The Conservatives have committed their support for the ￡675 million Private Finance Initiative to rebuild Sheffield’s roads (The Star 22 February 2010). Labour and the Liberal Democrats already favour this scheme. However it is one huge rip-off for tax payers and as the Tory’s George Osborn said PFI ‘lacks transparency’.
Under PFI, private companies build public infrastructure like roads, bridges, schools, hospitals, and prisons then lease them back to the government for 25 or 30 years. Nationally over 800 deals have been signed, including all the new secondary schools built in Sheffield, since the scheme was launched in 1992. They commit the taxpayer to future spending of over ￡215bn. The companies which built the first eight PFI road schemes in the UK have made average annual operating profits of 68%.
There are many cases across the country of services suffering or money being wasted in PFI projects. The Norfolk & Norwich hospital costs ￡19 million a year more than if it had been built by the NHS and the firm who built it got a ￡95 million sweetener from the Department for Health. The bridge from the mainland to Skye should have cost ￡15 million but the bill ended up as ￡93.6 million. The Scottish Executive has since bought it back from its private owners for ￡27 million after a massive local campaign against excessive tolls. In Coventry, the city’s two hospitals were to have been renovated by the public sector for ￡30m. Instead they were demolished and one was rebuilt for ￡410 million.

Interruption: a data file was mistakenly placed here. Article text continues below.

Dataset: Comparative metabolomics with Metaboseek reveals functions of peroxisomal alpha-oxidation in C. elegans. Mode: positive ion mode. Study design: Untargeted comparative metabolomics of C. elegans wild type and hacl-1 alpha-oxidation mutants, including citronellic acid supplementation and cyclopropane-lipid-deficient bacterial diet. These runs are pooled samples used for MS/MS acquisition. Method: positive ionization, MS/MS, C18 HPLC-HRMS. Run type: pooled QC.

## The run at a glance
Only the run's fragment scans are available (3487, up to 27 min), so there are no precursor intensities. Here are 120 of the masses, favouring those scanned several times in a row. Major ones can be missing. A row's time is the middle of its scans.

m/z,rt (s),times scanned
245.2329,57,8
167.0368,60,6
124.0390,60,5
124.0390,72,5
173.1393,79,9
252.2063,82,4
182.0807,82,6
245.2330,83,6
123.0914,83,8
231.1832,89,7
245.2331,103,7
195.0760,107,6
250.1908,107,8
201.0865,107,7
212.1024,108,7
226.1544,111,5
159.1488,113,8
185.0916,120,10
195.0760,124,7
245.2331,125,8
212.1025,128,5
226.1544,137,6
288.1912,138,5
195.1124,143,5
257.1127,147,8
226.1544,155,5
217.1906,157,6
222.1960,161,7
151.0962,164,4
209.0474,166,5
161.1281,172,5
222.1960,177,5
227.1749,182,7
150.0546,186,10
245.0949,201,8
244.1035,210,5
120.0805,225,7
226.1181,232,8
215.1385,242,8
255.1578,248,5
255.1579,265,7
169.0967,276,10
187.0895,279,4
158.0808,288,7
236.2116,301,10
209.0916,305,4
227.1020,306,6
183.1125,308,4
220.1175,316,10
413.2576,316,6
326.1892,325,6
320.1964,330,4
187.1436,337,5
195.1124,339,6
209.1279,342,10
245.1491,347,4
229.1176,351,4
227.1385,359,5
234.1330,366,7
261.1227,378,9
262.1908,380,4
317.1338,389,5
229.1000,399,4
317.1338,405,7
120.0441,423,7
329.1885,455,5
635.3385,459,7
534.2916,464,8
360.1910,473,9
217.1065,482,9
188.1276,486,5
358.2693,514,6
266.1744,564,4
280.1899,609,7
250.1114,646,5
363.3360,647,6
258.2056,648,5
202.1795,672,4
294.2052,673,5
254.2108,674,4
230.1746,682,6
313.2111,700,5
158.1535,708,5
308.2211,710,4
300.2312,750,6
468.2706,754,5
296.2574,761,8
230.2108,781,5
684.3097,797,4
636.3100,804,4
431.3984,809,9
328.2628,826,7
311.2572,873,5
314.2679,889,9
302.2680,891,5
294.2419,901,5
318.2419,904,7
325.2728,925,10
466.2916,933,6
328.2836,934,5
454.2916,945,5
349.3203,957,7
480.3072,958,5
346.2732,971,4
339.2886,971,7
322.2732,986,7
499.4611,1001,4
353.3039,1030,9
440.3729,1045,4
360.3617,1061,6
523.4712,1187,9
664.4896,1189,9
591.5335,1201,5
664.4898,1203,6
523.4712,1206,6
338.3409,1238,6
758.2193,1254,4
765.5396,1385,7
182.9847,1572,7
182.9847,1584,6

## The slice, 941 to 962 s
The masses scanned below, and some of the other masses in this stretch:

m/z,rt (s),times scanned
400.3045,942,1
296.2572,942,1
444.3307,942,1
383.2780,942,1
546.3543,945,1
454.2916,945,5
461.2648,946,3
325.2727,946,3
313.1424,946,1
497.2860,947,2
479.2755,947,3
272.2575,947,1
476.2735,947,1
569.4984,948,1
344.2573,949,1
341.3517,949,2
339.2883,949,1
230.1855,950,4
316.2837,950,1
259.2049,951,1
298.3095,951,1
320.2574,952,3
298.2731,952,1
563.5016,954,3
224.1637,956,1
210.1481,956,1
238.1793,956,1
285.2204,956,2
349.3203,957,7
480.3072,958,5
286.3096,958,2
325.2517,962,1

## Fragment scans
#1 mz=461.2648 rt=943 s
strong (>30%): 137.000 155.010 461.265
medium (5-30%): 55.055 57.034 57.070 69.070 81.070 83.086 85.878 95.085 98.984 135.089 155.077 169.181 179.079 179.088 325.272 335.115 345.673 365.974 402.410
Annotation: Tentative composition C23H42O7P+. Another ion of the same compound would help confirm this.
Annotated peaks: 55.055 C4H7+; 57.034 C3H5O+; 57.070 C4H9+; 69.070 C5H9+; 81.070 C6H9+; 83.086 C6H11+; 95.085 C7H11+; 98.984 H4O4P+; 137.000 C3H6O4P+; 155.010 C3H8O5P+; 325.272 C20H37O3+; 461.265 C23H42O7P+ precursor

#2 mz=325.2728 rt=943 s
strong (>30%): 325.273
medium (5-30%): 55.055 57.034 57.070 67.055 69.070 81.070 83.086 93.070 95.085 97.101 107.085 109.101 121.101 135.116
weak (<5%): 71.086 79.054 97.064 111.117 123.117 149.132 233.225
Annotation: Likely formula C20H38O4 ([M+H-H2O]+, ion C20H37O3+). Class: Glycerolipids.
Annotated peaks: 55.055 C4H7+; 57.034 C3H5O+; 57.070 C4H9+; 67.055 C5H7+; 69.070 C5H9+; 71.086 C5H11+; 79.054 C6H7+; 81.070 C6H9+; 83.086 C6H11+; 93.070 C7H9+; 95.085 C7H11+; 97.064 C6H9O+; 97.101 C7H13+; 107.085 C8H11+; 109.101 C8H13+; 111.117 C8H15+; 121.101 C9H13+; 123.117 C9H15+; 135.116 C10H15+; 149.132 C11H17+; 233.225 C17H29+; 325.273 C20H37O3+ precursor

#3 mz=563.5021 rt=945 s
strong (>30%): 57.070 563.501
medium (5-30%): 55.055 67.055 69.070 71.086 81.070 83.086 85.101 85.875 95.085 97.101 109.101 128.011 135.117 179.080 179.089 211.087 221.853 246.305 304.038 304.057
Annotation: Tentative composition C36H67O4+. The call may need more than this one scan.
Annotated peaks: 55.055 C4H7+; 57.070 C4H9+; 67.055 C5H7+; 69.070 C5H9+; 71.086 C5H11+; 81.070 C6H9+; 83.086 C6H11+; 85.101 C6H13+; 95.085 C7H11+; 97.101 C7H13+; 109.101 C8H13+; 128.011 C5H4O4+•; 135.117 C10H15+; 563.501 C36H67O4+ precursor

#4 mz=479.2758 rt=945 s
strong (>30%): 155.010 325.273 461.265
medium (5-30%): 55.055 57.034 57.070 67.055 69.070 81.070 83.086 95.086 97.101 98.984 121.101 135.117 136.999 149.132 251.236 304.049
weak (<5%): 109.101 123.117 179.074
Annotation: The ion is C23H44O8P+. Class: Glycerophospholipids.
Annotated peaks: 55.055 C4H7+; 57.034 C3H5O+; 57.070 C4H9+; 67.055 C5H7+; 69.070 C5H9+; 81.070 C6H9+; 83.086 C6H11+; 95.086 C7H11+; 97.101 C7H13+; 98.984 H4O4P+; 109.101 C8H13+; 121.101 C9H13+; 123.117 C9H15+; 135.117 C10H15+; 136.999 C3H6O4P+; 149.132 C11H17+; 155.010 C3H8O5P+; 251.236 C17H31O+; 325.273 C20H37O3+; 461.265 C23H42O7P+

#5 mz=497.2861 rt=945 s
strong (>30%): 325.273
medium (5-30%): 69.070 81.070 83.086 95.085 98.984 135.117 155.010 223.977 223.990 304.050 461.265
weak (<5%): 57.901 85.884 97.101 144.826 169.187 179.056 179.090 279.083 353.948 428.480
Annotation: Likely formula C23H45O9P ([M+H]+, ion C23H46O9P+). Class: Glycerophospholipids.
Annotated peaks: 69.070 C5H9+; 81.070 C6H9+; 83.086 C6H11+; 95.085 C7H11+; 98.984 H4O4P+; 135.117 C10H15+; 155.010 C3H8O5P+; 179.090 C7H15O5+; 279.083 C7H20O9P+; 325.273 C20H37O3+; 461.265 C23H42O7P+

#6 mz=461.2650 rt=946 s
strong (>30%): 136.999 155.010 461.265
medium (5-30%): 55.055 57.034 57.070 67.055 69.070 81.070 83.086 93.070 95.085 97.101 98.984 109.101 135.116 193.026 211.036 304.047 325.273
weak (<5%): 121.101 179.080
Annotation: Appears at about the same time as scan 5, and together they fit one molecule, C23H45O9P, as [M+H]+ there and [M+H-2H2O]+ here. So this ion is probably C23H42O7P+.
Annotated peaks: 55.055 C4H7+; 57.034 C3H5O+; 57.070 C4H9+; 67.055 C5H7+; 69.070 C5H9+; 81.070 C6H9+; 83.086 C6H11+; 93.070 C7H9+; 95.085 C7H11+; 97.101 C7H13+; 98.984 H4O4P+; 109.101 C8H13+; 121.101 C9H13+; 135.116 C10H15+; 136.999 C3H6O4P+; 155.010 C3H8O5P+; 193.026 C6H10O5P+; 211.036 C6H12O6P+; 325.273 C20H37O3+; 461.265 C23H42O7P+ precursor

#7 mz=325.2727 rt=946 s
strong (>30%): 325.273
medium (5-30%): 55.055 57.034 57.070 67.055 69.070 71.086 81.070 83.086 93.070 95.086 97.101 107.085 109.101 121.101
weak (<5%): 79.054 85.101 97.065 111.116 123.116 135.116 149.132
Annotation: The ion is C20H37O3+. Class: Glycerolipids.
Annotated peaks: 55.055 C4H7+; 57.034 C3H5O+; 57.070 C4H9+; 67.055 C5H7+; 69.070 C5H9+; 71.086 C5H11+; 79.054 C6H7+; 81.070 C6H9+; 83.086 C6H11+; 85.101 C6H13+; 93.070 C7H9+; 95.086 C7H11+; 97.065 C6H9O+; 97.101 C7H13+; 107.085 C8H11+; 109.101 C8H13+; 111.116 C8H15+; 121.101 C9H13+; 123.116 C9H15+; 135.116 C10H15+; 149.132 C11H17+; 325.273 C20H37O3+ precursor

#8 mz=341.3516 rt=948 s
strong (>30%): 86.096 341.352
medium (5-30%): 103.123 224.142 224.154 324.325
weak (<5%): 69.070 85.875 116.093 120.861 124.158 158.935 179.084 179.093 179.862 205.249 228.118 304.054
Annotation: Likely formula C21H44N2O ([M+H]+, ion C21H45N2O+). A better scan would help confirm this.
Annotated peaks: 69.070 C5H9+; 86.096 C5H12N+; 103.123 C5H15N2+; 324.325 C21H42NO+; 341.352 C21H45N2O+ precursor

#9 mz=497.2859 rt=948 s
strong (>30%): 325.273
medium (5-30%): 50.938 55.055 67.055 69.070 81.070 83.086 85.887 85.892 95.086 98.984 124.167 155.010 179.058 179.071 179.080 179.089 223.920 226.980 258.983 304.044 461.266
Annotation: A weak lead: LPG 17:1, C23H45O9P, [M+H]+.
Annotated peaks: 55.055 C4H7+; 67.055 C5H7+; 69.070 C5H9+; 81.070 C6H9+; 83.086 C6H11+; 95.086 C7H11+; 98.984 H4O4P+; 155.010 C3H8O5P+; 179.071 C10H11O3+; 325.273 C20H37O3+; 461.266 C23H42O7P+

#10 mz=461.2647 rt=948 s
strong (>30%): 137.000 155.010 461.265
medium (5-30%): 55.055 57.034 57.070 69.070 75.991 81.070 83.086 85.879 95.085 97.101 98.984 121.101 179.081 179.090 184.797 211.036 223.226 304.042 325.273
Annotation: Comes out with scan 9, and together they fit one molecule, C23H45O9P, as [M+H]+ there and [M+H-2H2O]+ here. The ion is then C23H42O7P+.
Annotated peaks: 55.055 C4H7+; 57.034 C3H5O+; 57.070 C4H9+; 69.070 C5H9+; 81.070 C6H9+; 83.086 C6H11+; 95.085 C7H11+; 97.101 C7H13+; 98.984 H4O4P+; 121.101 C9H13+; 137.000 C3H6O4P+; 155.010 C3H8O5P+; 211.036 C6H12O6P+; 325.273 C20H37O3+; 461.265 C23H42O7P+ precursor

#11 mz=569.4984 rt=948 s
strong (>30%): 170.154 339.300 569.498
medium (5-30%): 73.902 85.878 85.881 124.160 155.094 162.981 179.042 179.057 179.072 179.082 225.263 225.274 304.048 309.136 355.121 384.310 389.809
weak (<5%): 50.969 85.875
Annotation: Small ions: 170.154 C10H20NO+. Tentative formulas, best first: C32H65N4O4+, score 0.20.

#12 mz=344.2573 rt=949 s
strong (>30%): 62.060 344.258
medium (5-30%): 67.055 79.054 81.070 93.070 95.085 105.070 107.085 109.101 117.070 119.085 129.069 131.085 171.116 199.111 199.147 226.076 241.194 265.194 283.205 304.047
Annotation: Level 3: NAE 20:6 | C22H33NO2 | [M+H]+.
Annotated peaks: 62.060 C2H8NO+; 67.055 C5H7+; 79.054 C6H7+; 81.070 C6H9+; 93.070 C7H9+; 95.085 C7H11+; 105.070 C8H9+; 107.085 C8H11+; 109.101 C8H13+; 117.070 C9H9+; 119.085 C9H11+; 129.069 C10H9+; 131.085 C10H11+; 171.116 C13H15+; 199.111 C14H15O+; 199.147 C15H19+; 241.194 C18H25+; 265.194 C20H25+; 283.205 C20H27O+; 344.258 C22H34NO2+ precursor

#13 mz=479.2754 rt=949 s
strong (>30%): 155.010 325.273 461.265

We need to see an end to money being wasted on botched PFI and privatisation schemes. To get the money to repair Sheffield’s roads we need investment schemes like issuing public bonds, fairer taxation, and restore the idea of a commitment to high quality public services.
Green Party candidate Sheffield Hallam